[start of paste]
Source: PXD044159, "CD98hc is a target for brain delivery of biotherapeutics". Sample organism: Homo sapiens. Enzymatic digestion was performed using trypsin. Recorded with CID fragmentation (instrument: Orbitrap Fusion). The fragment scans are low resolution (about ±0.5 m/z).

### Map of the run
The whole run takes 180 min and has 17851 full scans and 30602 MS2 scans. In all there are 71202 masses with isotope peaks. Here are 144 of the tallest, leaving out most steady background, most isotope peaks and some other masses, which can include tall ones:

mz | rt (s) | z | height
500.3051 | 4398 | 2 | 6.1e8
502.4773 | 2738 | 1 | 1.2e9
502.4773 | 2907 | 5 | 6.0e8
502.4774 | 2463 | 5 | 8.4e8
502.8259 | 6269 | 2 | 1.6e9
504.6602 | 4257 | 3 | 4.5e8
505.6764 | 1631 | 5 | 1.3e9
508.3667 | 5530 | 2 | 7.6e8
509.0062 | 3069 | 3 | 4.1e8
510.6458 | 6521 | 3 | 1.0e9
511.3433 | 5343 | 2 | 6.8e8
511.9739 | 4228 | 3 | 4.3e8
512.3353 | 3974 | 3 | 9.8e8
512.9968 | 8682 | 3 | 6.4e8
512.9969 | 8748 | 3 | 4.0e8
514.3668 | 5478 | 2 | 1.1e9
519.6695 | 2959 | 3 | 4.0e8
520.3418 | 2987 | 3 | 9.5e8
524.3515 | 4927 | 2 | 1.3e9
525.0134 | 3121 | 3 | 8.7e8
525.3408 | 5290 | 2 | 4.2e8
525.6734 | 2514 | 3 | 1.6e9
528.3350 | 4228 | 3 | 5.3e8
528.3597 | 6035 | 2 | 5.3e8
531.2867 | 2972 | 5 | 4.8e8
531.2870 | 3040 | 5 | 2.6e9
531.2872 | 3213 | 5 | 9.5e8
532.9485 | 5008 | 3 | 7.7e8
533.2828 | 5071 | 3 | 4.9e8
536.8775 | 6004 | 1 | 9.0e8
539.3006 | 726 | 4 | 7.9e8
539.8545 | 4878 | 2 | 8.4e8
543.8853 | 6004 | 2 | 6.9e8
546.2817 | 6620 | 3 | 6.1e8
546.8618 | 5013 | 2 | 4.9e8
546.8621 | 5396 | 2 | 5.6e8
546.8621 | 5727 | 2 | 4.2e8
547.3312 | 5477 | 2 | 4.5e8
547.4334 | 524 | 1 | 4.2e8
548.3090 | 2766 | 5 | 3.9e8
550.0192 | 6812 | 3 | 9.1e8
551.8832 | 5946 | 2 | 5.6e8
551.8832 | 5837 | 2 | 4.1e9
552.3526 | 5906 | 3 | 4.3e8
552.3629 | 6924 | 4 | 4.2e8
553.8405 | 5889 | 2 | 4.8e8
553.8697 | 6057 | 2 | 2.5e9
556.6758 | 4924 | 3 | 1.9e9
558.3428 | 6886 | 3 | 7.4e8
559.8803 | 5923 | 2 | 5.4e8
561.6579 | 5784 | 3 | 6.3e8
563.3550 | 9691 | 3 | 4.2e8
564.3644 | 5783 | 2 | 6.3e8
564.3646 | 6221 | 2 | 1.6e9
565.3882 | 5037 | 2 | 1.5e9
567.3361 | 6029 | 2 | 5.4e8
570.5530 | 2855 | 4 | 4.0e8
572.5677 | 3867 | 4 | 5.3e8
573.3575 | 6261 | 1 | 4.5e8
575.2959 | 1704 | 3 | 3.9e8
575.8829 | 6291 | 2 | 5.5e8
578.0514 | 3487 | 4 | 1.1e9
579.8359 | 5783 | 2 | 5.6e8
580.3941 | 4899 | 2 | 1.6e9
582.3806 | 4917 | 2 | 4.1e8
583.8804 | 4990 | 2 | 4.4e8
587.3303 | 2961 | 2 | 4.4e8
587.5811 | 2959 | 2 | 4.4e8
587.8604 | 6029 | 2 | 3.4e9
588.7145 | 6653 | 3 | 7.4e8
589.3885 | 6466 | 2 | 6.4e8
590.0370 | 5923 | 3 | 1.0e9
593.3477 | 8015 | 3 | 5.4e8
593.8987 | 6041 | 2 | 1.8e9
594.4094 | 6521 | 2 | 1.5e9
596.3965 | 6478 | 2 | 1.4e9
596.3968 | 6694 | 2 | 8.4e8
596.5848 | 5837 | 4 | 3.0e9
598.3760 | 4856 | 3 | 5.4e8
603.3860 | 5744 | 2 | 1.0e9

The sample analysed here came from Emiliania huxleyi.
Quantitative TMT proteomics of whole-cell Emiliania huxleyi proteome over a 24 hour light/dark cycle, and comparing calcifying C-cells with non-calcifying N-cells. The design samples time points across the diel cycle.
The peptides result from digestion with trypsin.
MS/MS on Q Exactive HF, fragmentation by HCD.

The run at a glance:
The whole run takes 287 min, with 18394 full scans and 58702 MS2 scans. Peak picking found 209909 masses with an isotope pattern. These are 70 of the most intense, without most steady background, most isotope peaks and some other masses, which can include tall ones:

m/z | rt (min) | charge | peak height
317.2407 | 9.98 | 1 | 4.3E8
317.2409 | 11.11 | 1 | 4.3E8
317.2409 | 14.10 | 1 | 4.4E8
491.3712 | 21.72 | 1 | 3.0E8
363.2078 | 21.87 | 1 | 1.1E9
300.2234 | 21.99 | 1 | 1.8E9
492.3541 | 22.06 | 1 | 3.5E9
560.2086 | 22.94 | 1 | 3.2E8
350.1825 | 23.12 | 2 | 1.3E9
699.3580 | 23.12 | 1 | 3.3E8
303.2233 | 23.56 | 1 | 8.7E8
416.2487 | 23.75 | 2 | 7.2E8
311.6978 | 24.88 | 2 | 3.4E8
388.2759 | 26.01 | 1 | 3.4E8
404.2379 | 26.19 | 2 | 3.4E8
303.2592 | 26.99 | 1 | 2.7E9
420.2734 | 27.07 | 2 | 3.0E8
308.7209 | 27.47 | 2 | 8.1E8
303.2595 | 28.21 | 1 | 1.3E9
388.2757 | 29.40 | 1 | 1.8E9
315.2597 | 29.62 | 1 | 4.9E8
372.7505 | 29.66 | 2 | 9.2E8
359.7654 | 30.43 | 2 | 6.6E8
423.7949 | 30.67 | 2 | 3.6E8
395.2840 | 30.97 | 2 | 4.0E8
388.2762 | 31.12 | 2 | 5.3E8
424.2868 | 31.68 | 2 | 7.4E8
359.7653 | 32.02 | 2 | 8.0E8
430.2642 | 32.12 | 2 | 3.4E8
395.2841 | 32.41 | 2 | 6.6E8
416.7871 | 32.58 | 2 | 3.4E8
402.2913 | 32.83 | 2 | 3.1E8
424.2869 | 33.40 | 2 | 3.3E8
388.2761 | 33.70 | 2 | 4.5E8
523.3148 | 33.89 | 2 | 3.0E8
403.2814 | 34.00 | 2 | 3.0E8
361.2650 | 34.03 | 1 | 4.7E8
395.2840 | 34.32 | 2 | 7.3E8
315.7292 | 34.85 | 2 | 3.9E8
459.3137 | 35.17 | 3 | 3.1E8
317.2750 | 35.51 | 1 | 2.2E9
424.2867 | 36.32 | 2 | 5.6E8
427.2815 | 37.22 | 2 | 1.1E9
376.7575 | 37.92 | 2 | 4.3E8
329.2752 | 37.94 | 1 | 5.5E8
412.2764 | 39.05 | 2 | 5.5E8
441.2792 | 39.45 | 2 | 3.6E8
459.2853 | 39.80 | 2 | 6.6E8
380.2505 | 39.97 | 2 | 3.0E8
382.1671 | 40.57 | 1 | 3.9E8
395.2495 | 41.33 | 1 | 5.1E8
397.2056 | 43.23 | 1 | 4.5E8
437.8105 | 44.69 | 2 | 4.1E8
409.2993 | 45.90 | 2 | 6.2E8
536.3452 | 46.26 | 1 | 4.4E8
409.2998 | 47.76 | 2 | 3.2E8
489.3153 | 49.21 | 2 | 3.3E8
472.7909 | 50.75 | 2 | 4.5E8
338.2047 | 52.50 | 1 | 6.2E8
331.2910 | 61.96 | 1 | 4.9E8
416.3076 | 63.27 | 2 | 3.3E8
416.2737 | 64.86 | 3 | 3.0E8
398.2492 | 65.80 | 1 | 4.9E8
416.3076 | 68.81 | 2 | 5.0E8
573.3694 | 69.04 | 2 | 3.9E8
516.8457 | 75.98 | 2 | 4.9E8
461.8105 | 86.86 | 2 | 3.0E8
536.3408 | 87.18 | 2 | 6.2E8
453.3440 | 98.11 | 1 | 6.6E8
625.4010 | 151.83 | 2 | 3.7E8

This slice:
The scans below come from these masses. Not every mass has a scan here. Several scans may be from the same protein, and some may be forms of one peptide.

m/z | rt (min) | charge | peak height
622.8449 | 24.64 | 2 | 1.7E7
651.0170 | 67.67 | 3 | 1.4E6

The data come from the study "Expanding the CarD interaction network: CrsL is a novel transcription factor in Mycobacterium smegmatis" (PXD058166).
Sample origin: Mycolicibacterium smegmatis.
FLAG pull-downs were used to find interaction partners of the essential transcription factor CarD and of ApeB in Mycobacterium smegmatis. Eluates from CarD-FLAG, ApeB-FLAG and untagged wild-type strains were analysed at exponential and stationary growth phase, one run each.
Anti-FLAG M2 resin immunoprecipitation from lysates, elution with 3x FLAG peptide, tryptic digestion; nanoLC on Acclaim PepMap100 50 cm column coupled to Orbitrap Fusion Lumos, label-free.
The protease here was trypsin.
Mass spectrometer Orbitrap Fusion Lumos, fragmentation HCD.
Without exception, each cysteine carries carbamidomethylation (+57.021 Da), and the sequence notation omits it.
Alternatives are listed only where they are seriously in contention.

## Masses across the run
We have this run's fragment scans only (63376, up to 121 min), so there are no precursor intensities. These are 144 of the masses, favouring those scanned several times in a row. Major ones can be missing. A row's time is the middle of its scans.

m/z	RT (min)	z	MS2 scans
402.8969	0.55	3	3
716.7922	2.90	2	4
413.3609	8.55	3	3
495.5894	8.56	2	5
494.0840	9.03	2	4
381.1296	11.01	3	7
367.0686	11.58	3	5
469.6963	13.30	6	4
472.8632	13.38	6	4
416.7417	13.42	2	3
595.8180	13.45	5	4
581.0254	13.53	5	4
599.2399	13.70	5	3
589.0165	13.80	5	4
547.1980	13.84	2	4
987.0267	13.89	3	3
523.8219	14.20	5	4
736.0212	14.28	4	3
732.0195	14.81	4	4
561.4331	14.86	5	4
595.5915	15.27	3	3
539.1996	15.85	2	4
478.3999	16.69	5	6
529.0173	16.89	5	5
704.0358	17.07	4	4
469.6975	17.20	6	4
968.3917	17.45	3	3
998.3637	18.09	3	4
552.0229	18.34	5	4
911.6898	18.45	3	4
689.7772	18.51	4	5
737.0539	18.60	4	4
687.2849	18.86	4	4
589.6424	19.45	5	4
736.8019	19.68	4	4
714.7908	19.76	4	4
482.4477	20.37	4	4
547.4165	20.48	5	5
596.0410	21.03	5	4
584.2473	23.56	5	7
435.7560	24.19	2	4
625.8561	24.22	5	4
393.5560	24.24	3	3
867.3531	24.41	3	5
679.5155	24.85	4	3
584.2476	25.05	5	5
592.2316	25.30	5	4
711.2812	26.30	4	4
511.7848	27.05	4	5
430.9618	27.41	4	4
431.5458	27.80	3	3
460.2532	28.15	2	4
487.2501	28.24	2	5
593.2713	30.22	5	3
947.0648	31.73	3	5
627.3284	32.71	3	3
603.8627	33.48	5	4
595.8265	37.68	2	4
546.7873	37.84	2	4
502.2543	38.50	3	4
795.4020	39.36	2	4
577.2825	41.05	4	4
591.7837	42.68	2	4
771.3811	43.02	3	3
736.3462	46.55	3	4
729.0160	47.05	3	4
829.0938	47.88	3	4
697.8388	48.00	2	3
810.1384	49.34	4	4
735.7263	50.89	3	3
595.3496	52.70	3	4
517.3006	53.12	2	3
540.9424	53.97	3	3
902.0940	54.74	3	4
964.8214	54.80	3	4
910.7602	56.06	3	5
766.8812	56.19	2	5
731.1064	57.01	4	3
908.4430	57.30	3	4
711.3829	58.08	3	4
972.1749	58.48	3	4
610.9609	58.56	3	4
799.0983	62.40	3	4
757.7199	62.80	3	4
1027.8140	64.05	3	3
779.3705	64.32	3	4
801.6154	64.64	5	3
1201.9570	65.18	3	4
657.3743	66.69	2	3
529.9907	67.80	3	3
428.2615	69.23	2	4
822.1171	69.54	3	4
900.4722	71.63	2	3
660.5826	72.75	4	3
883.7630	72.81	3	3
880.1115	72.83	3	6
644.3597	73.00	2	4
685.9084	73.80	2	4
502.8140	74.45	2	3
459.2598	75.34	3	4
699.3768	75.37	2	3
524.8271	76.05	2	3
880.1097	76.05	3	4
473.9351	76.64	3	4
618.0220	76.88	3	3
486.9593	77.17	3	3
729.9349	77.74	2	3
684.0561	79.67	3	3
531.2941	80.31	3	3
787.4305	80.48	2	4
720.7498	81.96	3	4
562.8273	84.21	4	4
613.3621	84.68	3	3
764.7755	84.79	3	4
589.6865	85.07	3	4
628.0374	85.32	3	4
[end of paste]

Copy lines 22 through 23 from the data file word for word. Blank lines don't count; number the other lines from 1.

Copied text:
520.3418 | 2987 | 3 | 9.5e8
524.3515 | 4927 | 2 | 1.3e9